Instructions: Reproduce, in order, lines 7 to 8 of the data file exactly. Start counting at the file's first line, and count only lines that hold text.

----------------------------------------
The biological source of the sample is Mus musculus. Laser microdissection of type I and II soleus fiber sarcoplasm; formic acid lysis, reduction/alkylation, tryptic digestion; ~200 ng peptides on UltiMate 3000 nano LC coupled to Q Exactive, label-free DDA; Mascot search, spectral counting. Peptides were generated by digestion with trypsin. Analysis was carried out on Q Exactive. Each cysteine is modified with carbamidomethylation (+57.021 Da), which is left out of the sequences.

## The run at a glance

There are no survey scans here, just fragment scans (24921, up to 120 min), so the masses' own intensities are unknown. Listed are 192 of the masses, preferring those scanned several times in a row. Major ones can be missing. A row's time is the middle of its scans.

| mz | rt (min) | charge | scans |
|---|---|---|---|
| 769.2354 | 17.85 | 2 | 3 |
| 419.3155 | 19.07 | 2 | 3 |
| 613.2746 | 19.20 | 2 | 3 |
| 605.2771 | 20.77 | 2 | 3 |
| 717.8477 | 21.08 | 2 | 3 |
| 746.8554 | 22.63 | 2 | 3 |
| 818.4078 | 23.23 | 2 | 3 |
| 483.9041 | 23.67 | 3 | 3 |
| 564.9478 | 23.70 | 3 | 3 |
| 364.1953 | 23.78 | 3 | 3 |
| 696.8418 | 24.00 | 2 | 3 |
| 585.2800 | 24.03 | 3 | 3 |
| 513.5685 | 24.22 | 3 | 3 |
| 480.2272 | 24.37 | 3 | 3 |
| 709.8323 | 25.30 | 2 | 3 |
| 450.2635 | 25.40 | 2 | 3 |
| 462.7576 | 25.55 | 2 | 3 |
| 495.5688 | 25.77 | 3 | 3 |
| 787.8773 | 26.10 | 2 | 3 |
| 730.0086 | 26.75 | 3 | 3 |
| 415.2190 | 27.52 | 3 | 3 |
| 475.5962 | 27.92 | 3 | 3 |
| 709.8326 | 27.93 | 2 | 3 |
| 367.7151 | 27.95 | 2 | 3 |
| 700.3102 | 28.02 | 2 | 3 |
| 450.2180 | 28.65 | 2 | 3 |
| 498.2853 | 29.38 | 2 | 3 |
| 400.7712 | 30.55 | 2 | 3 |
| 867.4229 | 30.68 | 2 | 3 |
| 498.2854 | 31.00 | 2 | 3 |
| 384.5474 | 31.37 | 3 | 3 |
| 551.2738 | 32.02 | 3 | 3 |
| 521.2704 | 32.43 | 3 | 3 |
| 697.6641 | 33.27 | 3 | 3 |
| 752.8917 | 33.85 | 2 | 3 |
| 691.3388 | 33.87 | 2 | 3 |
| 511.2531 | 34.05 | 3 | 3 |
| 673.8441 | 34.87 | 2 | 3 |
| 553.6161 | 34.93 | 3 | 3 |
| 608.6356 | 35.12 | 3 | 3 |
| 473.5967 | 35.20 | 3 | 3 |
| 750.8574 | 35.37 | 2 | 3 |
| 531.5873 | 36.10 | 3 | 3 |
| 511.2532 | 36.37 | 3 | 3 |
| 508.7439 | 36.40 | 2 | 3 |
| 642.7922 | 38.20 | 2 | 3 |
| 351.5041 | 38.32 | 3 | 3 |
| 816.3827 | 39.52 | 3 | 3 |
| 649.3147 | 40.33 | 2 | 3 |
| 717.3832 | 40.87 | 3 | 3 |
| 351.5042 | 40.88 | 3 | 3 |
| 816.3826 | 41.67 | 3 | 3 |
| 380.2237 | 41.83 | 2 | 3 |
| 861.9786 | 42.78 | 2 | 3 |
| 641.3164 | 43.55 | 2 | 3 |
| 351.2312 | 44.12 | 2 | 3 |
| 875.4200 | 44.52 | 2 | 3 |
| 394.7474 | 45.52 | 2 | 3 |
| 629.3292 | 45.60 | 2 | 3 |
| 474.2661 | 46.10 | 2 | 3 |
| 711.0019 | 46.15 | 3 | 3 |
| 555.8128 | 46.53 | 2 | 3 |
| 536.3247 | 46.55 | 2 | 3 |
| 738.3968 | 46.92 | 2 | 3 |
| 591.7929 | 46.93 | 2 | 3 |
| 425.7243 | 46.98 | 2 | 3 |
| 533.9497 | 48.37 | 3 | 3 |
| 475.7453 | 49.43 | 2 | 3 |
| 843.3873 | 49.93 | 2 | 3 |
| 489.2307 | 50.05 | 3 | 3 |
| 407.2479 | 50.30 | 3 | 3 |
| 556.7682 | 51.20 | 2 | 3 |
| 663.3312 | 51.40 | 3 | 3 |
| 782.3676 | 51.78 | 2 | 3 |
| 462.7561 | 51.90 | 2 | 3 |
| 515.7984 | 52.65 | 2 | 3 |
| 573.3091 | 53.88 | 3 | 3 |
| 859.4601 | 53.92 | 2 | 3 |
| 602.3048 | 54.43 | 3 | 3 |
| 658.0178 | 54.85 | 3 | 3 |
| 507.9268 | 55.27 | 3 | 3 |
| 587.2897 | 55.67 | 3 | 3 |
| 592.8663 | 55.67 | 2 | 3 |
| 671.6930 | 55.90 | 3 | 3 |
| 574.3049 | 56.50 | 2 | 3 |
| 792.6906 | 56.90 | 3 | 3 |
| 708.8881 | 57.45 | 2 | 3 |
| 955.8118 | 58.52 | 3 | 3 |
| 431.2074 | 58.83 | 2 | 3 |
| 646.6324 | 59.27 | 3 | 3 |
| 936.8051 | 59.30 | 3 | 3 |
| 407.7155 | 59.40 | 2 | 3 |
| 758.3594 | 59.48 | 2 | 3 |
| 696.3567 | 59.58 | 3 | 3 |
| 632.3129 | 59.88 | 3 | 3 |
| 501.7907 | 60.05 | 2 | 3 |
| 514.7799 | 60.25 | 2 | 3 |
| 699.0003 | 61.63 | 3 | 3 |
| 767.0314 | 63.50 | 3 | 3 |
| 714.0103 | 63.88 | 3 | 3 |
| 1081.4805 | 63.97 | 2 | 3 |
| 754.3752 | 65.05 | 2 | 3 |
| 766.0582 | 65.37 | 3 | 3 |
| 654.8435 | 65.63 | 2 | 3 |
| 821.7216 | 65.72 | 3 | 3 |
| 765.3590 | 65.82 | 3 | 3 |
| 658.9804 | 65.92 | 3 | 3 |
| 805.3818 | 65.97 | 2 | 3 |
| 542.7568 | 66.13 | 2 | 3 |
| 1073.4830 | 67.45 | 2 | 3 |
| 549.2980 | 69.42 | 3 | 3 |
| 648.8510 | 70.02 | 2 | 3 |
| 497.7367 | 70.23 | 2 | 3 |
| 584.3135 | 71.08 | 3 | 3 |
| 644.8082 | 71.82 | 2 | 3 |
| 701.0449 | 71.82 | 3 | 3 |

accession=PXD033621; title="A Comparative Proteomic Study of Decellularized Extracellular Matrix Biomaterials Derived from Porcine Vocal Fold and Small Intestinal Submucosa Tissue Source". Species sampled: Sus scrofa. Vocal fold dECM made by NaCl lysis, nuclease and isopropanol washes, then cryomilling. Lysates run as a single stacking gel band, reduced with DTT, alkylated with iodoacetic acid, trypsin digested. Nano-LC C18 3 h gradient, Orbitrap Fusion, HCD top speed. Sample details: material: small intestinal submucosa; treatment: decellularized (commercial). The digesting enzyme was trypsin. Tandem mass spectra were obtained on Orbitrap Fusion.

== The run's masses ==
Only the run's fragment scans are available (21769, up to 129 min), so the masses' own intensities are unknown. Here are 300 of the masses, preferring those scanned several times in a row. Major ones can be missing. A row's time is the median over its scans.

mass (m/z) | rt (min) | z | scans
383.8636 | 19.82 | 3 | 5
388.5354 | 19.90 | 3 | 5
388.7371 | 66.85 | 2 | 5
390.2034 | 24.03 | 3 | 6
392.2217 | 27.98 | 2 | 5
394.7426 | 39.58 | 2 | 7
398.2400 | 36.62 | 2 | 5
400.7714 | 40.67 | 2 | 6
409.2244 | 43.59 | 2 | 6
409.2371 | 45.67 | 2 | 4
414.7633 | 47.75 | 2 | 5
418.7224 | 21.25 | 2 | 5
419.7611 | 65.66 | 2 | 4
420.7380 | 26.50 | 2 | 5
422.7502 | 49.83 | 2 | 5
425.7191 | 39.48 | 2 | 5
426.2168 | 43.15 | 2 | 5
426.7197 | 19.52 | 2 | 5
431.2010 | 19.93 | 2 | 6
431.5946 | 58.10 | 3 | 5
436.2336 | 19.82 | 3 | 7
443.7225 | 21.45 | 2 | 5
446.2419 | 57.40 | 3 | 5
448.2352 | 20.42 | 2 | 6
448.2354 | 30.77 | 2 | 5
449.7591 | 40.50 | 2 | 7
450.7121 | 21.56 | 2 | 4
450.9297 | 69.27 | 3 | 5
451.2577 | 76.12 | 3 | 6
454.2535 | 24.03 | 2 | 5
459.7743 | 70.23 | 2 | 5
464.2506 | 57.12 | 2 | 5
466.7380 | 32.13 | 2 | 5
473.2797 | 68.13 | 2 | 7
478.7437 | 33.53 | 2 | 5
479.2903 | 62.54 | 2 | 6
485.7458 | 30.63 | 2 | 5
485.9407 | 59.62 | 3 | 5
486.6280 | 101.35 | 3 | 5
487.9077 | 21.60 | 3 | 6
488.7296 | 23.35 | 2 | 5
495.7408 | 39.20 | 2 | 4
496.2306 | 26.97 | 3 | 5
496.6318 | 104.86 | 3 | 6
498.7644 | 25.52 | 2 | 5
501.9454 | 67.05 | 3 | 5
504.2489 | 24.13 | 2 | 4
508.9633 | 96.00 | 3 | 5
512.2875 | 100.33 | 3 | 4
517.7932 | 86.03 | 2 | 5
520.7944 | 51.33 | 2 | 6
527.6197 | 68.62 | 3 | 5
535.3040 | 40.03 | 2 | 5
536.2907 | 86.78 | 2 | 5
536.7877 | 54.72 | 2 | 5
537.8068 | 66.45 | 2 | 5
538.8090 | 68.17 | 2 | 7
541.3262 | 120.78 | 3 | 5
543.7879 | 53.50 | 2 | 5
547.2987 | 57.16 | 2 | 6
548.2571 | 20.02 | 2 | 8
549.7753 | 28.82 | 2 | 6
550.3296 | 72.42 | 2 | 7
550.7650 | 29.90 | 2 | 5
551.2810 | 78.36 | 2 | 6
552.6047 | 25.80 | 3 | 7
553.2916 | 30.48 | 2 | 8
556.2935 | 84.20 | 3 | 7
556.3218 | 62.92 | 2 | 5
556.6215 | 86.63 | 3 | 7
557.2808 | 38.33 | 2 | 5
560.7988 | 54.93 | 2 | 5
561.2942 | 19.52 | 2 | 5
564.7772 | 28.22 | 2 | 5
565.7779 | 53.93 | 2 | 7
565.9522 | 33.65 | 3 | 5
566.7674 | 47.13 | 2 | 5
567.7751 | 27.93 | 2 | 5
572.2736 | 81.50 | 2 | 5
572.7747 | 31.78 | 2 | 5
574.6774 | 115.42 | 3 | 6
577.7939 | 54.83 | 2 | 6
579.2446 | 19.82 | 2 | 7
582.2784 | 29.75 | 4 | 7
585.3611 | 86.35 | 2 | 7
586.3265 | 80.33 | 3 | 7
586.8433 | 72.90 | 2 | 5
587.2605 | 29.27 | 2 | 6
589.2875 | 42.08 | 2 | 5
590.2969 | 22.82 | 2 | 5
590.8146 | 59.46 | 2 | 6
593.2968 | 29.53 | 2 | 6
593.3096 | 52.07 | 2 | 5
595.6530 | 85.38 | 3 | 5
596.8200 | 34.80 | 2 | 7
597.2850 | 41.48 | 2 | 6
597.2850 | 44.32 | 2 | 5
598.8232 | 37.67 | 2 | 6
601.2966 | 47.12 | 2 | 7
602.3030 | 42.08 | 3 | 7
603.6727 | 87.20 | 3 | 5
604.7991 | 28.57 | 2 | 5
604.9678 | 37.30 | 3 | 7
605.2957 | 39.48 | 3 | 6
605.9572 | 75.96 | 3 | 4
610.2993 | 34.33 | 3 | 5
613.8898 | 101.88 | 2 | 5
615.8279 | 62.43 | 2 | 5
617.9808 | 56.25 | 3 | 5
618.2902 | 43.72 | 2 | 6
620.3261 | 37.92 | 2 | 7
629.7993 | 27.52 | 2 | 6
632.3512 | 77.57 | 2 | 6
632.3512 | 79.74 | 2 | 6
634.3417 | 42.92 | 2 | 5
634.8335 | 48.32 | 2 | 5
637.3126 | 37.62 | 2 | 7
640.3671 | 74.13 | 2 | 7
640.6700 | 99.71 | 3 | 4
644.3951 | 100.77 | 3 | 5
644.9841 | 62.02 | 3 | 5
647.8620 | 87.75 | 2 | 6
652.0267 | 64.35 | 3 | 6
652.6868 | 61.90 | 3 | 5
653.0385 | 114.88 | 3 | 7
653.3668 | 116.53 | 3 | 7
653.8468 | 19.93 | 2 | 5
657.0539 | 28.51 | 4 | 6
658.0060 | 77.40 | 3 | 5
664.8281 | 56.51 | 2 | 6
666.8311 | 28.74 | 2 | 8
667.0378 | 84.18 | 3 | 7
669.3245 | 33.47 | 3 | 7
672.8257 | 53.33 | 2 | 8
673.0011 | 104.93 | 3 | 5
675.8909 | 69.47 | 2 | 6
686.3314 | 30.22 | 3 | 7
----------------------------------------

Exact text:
| 419.3155 | 19.07 | 2 | 3 |
| 613.2746 | 19.20 | 2 | 3 |